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Is there a closed form for: $$f(x)=\sum_{k=1}^\infty (-1)^k \ln \left( \tanh \frac{\pi k x}{2} \right)=2\sum_{n=0}^\infty \frac{1}{2n+1}\frac{1}{e^{\pi (2n+1) x}+1}$$

This sum originated from a recent question, where we have:

$$f(1)= -\frac{1}{\pi}\int_0^1 \ln \left( \ln \frac{1}{x} \right) \frac{dx}{1+x^2}=\ln \frac{\Gamma (3/4)}{\pi^{1/4}}$$

If we differentiate w.r.t. $x$, we obtain:

$$f'(x)=\sum_{k=1}^\infty (-1)^k \frac{\pi k}{\sinh \pi k x}$$

There is again a closed form for $x=1$ (obtained numerically):

$$f'(1)=-\frac{1}{4}$$

So, is there a closed form or at least an integral definition for arbitrary $x>0$?


The series converges absolutely (numerically at least):

$$\sum_{k=1}^\infty \ln \left( \tanh \frac{\pi k x}{2} \right)< \infty$$

Thus, this series can also be expressed as a logarithm of an infinite product:

$$f(x)=\ln \prod_{k=1}^\infty \tanh (\pi k x) - \ln \prod_{k=1}^\infty \tanh \left( \pi (k-1/2) x \right)$$

$$e^{f(x)}= \prod_{k=1}^\infty \frac{\tanh (\pi k x)}{\tanh \left( \pi (k-1/2) x \right)}$$

This by the way leads to:

$$\prod_{k=1}^\infty \frac{\tanh (\pi k)}{\tanh \left( \pi (k-1/2) \right)}=\frac{\pi^{1/4}}{\Gamma(3/4)}$$

I feel like there is a way to use the infinite product form for $\sinh$ and $\cosh$:

$$\sinh (\pi x)=\pi x \prod_{n=1}^\infty \left(1+\frac{x^2}{n^2} \right)$$

$$\cosh (\pi x)=\prod_{n=1}^\infty \left(1+\frac{x^2}{(n-1/2)^2} \right)$$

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    $\begingroup$ In my answer to the linked question I have shown that the series on right equals $$\frac{1}{2}\log\vartheta_{3}(q)$$ where $q = e^{-\pi x}$. I don't think there is any closed form different from theta functions and their cousins elliptic integrals. $\endgroup$ – Paramanand Singh Feb 26 '17 at 16:14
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    $\begingroup$ One can get a closed form if one considers the function $$g(x) = \sum_{n = 1}^{\infty}\log\tanh \frac{n\pi x}{2} = \log\vartheta_{4}(q)$$ (see math.stackexchange.com/a/1793756/72031) and then $$g(x) - f(x) = \frac{1}{4}\log\frac{\vartheta_{4}^{4}(q)}{\vartheta_{3}^{4}(q)} = \frac{1}{4}\log(1 - k^{2})$$ so that if $x = \sqrt{r}, r \in\mathbb{Q}^{+}$ then $k$ is algebraic and we have a closed form for $g(x) - f(x)$. $\endgroup$ – Paramanand Singh Feb 26 '17 at 16:42
  • $\begingroup$ @ParamanandSingh, oh, I didn't read your answer carefully enough. I haven't noticed that you give the general closed form $\endgroup$ – Yuriy S Feb 26 '17 at 16:45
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    $\begingroup$ The general form is proved there, but it is evaluated in terms of Gamma values only for specific value of $q = e^{-\pi}$ (which is specific to that integral like your $f(1)$ instead of general $f(x)$). $\endgroup$ – Paramanand Singh Feb 26 '17 at 16:51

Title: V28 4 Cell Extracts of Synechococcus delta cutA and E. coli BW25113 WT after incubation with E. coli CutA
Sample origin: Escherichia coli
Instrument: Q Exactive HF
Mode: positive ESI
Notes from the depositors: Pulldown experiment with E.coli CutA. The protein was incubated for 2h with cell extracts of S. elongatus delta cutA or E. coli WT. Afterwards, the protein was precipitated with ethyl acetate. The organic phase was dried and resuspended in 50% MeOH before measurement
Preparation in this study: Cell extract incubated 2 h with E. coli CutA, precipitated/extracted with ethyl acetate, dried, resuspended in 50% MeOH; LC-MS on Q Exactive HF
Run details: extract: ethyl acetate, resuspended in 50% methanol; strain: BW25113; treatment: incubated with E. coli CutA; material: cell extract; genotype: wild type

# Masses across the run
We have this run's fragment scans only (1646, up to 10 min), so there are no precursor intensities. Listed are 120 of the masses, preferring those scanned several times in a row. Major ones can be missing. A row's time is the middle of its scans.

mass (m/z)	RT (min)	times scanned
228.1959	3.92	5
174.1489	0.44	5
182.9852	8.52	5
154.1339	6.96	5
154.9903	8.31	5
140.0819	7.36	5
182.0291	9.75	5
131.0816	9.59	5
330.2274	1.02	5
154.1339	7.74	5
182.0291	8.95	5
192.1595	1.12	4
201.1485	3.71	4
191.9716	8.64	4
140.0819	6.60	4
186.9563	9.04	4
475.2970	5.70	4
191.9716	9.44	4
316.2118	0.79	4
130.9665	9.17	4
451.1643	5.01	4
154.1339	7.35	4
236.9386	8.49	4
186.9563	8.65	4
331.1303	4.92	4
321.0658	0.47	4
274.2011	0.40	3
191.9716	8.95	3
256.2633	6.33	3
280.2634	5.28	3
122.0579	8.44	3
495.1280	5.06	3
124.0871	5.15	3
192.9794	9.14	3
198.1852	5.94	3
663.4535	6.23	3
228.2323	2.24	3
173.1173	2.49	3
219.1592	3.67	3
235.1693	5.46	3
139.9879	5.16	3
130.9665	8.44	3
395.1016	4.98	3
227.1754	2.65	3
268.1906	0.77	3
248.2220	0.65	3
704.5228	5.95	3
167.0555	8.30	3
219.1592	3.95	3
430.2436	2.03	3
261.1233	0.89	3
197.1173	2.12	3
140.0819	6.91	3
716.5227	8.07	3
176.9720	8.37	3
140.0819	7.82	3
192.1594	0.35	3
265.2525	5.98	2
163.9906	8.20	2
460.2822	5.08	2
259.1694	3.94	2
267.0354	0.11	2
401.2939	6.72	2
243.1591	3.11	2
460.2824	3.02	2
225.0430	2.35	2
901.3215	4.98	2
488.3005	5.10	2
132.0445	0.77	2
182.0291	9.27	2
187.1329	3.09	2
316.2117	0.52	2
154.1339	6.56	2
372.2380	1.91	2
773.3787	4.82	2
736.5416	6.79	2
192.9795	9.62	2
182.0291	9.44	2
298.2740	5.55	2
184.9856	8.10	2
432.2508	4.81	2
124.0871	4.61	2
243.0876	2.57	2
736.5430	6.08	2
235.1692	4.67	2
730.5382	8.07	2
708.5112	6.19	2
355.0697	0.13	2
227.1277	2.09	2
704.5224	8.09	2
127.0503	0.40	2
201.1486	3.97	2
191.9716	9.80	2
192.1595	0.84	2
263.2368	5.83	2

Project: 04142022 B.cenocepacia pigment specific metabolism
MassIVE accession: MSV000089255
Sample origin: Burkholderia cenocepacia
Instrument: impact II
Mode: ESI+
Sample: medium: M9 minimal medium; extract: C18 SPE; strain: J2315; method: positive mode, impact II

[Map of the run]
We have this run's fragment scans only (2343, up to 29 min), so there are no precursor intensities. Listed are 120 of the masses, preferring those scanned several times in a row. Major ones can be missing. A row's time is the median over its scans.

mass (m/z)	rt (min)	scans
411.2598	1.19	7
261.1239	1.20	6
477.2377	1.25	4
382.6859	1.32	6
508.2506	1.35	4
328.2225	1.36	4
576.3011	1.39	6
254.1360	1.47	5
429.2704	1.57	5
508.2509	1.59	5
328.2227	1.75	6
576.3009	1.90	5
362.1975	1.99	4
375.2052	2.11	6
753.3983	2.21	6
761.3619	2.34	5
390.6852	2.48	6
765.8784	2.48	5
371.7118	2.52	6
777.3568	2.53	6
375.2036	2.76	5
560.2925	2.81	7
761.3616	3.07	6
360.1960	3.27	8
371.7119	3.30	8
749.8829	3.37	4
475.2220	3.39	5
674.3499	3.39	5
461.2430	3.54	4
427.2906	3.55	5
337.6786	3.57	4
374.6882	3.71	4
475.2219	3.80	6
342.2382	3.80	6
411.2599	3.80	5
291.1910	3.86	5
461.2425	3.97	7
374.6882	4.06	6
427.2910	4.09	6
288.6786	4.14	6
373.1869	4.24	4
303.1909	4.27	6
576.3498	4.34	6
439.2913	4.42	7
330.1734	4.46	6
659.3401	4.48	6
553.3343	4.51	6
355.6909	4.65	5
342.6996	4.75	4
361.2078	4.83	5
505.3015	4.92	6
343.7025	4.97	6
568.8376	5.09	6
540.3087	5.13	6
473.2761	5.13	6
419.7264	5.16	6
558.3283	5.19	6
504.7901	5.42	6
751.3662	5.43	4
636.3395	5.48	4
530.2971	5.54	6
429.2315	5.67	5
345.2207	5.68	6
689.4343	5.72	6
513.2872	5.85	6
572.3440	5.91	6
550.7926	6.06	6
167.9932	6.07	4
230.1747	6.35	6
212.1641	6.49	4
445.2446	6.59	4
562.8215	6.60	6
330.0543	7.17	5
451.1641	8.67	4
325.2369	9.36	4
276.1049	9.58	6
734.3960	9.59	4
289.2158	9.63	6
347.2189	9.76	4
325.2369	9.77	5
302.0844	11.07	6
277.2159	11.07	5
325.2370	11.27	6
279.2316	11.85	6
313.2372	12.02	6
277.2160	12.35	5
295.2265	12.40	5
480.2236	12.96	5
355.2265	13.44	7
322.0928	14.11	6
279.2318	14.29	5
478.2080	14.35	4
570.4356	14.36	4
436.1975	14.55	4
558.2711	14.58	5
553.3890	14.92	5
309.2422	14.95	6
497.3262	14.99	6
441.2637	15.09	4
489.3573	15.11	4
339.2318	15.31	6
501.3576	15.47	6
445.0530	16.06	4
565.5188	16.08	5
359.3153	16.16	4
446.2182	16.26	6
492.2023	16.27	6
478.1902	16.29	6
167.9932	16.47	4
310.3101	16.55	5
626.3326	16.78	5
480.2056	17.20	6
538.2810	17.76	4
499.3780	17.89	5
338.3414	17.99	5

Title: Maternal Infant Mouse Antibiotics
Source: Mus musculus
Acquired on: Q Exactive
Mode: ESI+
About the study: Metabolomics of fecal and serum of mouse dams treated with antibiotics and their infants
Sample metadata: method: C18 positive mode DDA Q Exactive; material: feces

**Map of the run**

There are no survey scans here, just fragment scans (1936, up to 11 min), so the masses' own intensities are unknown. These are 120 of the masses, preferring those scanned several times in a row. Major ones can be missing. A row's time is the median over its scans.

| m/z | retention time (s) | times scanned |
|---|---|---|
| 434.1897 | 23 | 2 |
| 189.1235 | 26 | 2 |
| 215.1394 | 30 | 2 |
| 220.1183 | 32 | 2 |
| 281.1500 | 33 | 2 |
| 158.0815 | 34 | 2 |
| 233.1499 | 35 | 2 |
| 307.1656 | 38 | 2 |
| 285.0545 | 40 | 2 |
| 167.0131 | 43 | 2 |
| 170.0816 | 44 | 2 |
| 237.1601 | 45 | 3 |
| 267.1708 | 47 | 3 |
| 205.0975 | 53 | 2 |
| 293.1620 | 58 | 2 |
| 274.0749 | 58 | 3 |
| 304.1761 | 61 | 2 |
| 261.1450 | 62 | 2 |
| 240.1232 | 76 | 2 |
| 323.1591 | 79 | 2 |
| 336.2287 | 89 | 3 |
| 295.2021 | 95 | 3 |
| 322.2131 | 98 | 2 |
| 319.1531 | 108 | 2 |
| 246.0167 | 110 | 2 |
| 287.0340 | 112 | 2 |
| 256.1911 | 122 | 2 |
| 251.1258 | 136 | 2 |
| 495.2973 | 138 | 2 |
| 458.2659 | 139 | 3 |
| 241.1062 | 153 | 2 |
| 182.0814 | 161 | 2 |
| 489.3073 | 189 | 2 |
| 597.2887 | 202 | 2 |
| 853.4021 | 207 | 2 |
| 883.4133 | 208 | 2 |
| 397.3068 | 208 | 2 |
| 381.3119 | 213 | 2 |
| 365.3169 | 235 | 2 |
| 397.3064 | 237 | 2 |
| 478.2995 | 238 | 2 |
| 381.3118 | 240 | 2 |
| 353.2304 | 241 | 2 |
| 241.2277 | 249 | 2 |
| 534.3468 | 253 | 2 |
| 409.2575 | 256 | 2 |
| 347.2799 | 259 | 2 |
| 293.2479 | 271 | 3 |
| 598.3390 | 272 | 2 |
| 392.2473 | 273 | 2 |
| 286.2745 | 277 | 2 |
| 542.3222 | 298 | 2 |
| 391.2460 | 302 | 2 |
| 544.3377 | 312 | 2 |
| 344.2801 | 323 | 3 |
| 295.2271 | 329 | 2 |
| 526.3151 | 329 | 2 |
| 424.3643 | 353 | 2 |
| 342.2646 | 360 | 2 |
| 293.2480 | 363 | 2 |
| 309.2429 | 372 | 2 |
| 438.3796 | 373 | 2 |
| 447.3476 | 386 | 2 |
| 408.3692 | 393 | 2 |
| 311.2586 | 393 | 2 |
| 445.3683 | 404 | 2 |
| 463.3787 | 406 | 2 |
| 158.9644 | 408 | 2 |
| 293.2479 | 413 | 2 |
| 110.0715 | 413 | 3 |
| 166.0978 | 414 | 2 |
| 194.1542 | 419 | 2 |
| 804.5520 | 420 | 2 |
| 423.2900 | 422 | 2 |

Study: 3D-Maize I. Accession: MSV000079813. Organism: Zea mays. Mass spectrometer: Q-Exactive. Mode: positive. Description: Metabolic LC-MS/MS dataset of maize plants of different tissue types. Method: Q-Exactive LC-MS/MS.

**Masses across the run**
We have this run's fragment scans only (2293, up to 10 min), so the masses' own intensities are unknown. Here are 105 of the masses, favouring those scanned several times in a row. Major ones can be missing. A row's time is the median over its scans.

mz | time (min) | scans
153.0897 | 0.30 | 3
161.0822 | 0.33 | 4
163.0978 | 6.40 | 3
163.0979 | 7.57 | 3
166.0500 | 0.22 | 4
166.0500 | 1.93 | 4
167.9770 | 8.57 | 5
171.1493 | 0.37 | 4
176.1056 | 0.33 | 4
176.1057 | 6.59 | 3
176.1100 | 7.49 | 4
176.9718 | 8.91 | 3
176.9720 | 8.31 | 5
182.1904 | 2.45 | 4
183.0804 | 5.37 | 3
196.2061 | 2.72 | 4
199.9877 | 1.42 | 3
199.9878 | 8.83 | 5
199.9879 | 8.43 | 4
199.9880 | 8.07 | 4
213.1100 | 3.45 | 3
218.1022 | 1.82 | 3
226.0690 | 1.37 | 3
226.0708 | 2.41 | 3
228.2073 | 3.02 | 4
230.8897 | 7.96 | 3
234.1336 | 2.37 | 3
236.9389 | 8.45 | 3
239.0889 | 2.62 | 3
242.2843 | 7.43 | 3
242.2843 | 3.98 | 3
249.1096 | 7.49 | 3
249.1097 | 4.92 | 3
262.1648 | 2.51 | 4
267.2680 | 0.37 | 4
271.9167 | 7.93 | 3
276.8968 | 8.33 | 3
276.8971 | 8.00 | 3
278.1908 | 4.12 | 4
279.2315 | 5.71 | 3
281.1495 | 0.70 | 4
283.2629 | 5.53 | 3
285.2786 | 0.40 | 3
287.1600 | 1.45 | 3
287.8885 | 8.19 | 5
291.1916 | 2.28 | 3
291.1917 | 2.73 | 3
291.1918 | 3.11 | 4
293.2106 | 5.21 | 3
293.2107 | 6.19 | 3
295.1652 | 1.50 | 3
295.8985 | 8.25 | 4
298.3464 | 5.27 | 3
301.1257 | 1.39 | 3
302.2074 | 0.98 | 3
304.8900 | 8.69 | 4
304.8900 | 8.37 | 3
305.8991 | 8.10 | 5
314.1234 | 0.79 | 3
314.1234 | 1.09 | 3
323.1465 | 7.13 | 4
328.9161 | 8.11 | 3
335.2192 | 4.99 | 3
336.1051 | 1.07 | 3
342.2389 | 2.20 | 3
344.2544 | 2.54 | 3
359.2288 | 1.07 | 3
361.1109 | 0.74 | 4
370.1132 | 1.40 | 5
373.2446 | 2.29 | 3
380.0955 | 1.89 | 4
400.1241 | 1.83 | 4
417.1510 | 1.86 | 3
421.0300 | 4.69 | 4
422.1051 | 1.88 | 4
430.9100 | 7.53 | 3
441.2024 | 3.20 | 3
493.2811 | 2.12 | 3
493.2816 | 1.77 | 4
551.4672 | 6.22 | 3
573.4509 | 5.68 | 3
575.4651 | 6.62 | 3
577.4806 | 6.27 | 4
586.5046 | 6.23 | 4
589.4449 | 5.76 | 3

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Let’s use $~\displaystyle\prod\limits_{k=1}^\infty (1+z^k)(1-z^{2k-1}) =1~$ . $\enspace$ (It's explained in a note below.)

For $~z:=q^2~$ and $~q:=e^{-\pi x}~$ with $~x>0~$ we get

$\displaystyle e^{f(x)} = \prod\limits_{k=1}^\infty\frac{\tanh(k\pi x)}{\tanh((k-\frac{1}{2})\pi x)} = \prod\limits_{k=1}^\infty\frac{ \frac{q^{-k}-q^k}{q^{-k}+q^k} }{ \frac{q^{\frac{1}{2}-k}-q^{k-\frac{1}{2} }}{q^{\frac{1}{2}-k}+q^{k-\frac{1}{2}}} } = \prod\limits_{k=1}^\infty\frac{(1-q^{2k})(1+q^{2k-1})}{(1+q^{2k})(1-q^{2k-1})} =$

$\displaystyle = \prod\limits_{k=1}^\infty (1-q^{2k})(1+q^{2k-1})^2 = \sum\limits_{k=-\infty}^{+\infty} q^{k^2} = \vartheta(0;ix)$

The “closed form” for $\,f\,$ is:

$$f(x) = \ln\vartheta(0;ix)$$

Please see e.g. Theta function .


Note:

$\displaystyle\prod\limits_{k=1}^\infty (1+z^k)(1-z^{2k-1}) =1$

$\Leftrightarrow\hspace{2cm}$ (logarithm)

$\displaystyle \sum\limits_{k=1}^\infty \sum\limits_{v=1}^\infty \frac{(-1)^{v-1}z^{kv}}{v} = \sum\limits_{k=1}^\infty \ln(1+z^k) = -\sum\limits_{k=1}^\infty \ln(1-z^{2k-1}) = \sum\limits_{k=1}^\infty \sum\limits_{v=1}^\infty \frac{z^{(2k-1)v}}{v}$

$\Leftrightarrow\hspace{2cm}$ (exchanging the sum symbols which is valid for $~|z|<1~$

$\hspace{2.7cm}$ and using $~\displaystyle\frac{x}{1-x}=\sum\limits_{k=1}^\infty x^k~$)

$\displaystyle\sum\limits_{v=1}^\infty \frac{(-1)^{v-1}}{v}\frac{z^v}{1-z^v} = \sum\limits_{v=1}^\infty \frac{1}{v}\frac{z^v}{1-z^v} - 2\sum\limits_{v=1}^\infty \frac{1}{2v}\frac{z^{2v}}{1-z^{2v}} = \sum\limits_{v=1}^\infty \frac{1}{v}\frac{z^v}{1-z^{2v}}$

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  • $\begingroup$ Where does the first identity come from? "Let's use..." $\endgroup$ – Diger Mar 22 at 11:27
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    $\begingroup$ @Diger : I've added a note . ;) $\endgroup$ – user90369 Mar 22 at 12:54
  • $\begingroup$ Very nice answer, thank you! I haven't checked numerically yet, but I trust you $\endgroup$ – Yuriy S Mar 25 at 8:03
  • $\begingroup$ @YuriyS : You are welcome! And thank you for paying attention to my answer although my answer is 2 years too late. ;) Explicit values can be seen e.g. at the web page for Theta function (the link above). $\endgroup$ – user90369 Mar 25 at 9:08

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